Today’s post is for our friend and occasional employee Craig, who has been reading Haruki Murakami’s Absolutely on Music, a book of conversations with Seiji Ozawa. He came into the shop last weekend looking for recordings of the legendary conductor, and we turned up frustratingly few of them. This week we came across several recordings from Ozawa’s storied career, including this one.
Seiji Ozawa conducted the premier of William Russo’s Three Pieces for Blues Band and Orchestra in 1968, with the Chicago Symphony and the Seigel-Schwall Band collaborating. Five years later he recorded the piece for Deutsche-Grammophon with the San Francisco Orchestra. The album was a hit, by Deutsche-Grammophon standards, which led to the Seigel-Schwall band performing the piece with several orchestras around the country.
Russo’s Symphony No. 2 “Titan” was comissioned by Leonard Bernstein ten years earlier and featured jazz trumpeter Maynard Ferguson as a soloist for its debut with the New York Philharmonic. Russo, whose early career included writing for the Stan Kenton Orchestra, wrote a number of works which walk a line between ‘high-falutin’ classical and ‘low-brow’ popular music.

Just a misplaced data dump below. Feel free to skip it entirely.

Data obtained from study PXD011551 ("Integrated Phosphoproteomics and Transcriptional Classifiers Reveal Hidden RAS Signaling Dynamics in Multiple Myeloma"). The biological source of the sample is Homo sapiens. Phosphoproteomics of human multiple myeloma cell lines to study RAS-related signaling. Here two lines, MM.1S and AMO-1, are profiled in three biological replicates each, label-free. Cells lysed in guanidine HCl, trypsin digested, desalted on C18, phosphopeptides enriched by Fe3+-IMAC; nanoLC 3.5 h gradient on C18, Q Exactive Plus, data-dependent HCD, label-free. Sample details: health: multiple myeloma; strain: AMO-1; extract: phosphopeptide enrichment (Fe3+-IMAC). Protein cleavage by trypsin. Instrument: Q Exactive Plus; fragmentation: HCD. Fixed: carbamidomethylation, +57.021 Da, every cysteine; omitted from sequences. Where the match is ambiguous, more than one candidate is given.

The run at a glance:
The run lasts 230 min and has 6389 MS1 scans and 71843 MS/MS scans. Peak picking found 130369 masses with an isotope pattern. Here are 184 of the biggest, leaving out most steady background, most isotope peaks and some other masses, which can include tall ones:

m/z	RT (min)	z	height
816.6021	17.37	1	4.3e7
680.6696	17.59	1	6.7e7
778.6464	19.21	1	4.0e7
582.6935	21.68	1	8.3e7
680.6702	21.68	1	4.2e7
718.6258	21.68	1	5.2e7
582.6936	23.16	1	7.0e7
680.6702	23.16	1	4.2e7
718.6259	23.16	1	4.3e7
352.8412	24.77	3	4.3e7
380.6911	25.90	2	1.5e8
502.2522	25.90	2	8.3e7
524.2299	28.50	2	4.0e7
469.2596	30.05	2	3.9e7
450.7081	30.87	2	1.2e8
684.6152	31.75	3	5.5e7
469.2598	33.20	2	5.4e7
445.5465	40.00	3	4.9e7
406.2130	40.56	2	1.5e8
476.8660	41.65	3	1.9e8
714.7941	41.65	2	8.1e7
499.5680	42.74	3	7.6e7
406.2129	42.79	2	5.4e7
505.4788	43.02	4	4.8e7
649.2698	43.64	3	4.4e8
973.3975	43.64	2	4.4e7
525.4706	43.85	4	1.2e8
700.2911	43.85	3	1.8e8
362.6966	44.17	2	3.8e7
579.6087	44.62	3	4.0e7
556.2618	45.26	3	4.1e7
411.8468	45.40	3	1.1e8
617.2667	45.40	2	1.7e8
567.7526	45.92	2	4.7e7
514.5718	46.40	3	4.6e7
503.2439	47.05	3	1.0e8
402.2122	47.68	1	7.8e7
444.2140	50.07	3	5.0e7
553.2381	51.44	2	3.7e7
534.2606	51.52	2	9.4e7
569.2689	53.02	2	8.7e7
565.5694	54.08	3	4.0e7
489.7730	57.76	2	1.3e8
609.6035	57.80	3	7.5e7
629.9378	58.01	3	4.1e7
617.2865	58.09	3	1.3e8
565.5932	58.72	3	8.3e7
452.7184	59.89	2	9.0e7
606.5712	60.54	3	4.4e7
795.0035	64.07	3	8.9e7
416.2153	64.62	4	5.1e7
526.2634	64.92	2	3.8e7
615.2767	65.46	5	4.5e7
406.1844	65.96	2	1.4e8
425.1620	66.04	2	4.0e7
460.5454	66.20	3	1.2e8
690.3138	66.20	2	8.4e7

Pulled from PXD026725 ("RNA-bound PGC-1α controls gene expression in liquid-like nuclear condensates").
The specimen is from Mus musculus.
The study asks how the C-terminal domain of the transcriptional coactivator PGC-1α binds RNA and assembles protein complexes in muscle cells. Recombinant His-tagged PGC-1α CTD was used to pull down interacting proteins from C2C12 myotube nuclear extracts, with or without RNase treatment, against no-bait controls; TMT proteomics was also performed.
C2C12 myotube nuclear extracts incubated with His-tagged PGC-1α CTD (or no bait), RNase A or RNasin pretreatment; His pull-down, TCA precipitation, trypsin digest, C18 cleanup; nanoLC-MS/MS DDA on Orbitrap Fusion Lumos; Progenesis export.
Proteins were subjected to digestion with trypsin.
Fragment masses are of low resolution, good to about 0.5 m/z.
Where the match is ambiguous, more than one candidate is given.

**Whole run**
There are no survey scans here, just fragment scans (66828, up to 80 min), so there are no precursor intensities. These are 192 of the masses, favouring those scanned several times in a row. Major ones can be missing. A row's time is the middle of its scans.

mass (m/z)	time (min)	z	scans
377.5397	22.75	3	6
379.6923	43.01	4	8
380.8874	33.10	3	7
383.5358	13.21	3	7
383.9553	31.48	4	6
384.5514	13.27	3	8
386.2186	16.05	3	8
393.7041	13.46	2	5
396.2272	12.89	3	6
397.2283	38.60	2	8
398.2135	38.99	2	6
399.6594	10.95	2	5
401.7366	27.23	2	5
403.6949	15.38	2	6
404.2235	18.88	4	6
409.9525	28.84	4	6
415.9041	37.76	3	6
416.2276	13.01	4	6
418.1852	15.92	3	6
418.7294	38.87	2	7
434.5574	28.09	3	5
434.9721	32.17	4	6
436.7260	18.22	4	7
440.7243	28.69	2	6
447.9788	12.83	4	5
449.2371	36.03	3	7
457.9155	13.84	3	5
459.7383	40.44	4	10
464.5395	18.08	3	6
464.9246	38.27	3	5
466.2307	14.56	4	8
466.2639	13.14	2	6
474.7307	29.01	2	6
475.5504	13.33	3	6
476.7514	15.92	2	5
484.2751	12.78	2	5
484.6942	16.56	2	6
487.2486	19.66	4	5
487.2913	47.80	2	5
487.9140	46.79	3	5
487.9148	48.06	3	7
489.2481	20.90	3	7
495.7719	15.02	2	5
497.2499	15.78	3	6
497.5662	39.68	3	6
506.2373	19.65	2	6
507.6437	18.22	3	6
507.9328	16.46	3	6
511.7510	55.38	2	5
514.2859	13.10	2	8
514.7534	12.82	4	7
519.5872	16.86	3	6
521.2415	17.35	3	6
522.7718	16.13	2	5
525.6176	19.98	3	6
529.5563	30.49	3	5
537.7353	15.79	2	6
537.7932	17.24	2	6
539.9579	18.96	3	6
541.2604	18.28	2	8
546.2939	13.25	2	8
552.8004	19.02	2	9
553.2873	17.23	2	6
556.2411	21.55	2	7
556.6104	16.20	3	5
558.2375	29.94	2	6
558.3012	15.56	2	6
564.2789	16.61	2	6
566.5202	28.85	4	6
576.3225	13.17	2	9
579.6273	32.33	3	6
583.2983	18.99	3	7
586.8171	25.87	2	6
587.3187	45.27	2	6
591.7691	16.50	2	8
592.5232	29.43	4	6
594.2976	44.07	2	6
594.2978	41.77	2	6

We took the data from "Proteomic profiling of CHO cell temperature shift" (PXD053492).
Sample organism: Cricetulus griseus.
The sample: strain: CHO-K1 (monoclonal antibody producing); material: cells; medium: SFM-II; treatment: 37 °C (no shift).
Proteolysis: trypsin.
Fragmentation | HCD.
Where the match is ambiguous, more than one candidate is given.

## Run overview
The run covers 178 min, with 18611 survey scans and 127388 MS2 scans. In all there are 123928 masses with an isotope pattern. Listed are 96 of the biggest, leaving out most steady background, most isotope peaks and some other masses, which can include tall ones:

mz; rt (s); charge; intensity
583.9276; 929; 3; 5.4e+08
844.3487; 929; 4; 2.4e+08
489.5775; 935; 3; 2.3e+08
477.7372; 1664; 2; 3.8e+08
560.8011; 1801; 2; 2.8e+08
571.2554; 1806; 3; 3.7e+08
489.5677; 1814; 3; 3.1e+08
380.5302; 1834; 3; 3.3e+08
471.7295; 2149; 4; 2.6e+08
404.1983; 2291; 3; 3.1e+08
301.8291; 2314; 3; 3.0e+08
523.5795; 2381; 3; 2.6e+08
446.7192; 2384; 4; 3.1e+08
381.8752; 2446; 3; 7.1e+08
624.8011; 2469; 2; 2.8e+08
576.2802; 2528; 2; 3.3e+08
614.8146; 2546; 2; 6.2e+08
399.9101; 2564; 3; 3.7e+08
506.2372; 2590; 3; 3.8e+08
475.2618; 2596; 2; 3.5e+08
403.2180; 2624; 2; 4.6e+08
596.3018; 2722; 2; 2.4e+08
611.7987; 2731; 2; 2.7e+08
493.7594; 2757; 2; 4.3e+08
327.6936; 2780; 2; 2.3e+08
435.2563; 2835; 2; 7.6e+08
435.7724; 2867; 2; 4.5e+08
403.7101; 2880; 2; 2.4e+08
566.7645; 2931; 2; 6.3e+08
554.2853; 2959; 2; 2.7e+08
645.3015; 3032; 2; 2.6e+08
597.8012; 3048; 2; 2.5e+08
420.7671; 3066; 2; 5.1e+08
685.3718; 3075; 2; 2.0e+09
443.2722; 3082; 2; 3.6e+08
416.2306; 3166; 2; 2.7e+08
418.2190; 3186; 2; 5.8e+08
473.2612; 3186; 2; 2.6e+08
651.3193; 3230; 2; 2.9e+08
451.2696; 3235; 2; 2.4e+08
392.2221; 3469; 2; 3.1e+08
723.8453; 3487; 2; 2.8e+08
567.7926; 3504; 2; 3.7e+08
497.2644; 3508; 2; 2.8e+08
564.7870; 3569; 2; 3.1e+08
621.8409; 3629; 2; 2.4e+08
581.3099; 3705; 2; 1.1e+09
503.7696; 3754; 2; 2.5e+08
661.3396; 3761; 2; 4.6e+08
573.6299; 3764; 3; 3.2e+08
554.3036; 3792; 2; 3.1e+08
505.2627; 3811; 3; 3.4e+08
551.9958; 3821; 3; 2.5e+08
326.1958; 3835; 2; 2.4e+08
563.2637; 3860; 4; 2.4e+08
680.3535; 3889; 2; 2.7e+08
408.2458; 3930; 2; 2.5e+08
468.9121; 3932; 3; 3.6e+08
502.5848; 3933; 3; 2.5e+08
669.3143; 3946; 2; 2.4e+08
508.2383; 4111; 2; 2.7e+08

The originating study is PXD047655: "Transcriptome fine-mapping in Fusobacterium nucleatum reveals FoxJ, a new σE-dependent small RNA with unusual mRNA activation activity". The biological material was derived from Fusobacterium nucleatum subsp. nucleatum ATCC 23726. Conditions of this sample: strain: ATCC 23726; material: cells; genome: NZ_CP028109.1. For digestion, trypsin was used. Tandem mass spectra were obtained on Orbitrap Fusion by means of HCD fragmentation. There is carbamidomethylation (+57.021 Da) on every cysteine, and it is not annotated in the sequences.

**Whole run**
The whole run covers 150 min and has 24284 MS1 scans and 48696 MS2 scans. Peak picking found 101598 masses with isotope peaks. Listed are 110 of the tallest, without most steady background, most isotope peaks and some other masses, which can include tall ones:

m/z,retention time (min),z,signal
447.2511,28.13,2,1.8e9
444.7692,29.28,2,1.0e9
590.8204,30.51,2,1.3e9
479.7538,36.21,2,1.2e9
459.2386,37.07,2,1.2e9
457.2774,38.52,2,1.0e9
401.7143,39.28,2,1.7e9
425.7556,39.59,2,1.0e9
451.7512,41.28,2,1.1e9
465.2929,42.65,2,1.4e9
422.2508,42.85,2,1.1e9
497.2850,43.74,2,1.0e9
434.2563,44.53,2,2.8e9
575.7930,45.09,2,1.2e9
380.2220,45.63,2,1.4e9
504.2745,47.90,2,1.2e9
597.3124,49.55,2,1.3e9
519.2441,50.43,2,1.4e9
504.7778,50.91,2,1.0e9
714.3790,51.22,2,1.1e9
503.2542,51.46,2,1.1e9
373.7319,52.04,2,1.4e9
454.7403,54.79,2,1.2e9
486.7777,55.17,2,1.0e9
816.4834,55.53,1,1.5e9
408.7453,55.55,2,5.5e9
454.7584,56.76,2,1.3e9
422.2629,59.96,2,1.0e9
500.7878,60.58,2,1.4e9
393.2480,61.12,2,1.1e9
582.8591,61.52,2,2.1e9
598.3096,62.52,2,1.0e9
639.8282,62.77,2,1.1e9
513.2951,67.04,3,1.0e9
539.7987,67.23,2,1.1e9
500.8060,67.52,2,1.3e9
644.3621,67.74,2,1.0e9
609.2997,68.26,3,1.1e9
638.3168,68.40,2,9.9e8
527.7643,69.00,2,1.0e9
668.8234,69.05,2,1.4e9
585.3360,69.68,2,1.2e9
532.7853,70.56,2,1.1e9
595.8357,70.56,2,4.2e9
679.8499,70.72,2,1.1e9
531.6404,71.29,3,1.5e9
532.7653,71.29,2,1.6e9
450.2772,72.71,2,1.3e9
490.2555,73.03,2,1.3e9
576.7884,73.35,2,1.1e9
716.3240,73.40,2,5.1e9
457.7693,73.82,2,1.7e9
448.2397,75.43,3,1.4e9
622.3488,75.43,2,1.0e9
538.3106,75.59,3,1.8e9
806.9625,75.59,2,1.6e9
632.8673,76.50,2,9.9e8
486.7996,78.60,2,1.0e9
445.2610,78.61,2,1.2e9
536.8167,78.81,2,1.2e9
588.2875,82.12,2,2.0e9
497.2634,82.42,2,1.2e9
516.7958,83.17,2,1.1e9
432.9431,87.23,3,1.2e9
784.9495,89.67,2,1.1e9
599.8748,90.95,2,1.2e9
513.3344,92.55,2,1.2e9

We have misgivings about music which could be categorized in our “classical gasp” section, but Russo’s composition is a successful blending of genres. While never as famous as other rock/blues acts like the Butterfield Blues Band or John Mayall, the Siegel-Schwall Band is solidly talented. Corky Siegel plays a mean harmonica on these three pieces. Three Pieces for Blues Band and Orchestra is certainly better than this hybrid concerto we posted recently.
Russo’s work also included rock opera styled productions with the Chicago Free Theater, often on current events such as anti-war protests or the murders of Martin Luther King Jr. and Robert Kennedy. He remained involved in theater and music in Chicago until his retirement a year before his death in 2003. Columbia College’s Chicago Jazz Ensemble, founded by Russo, continues to perform today.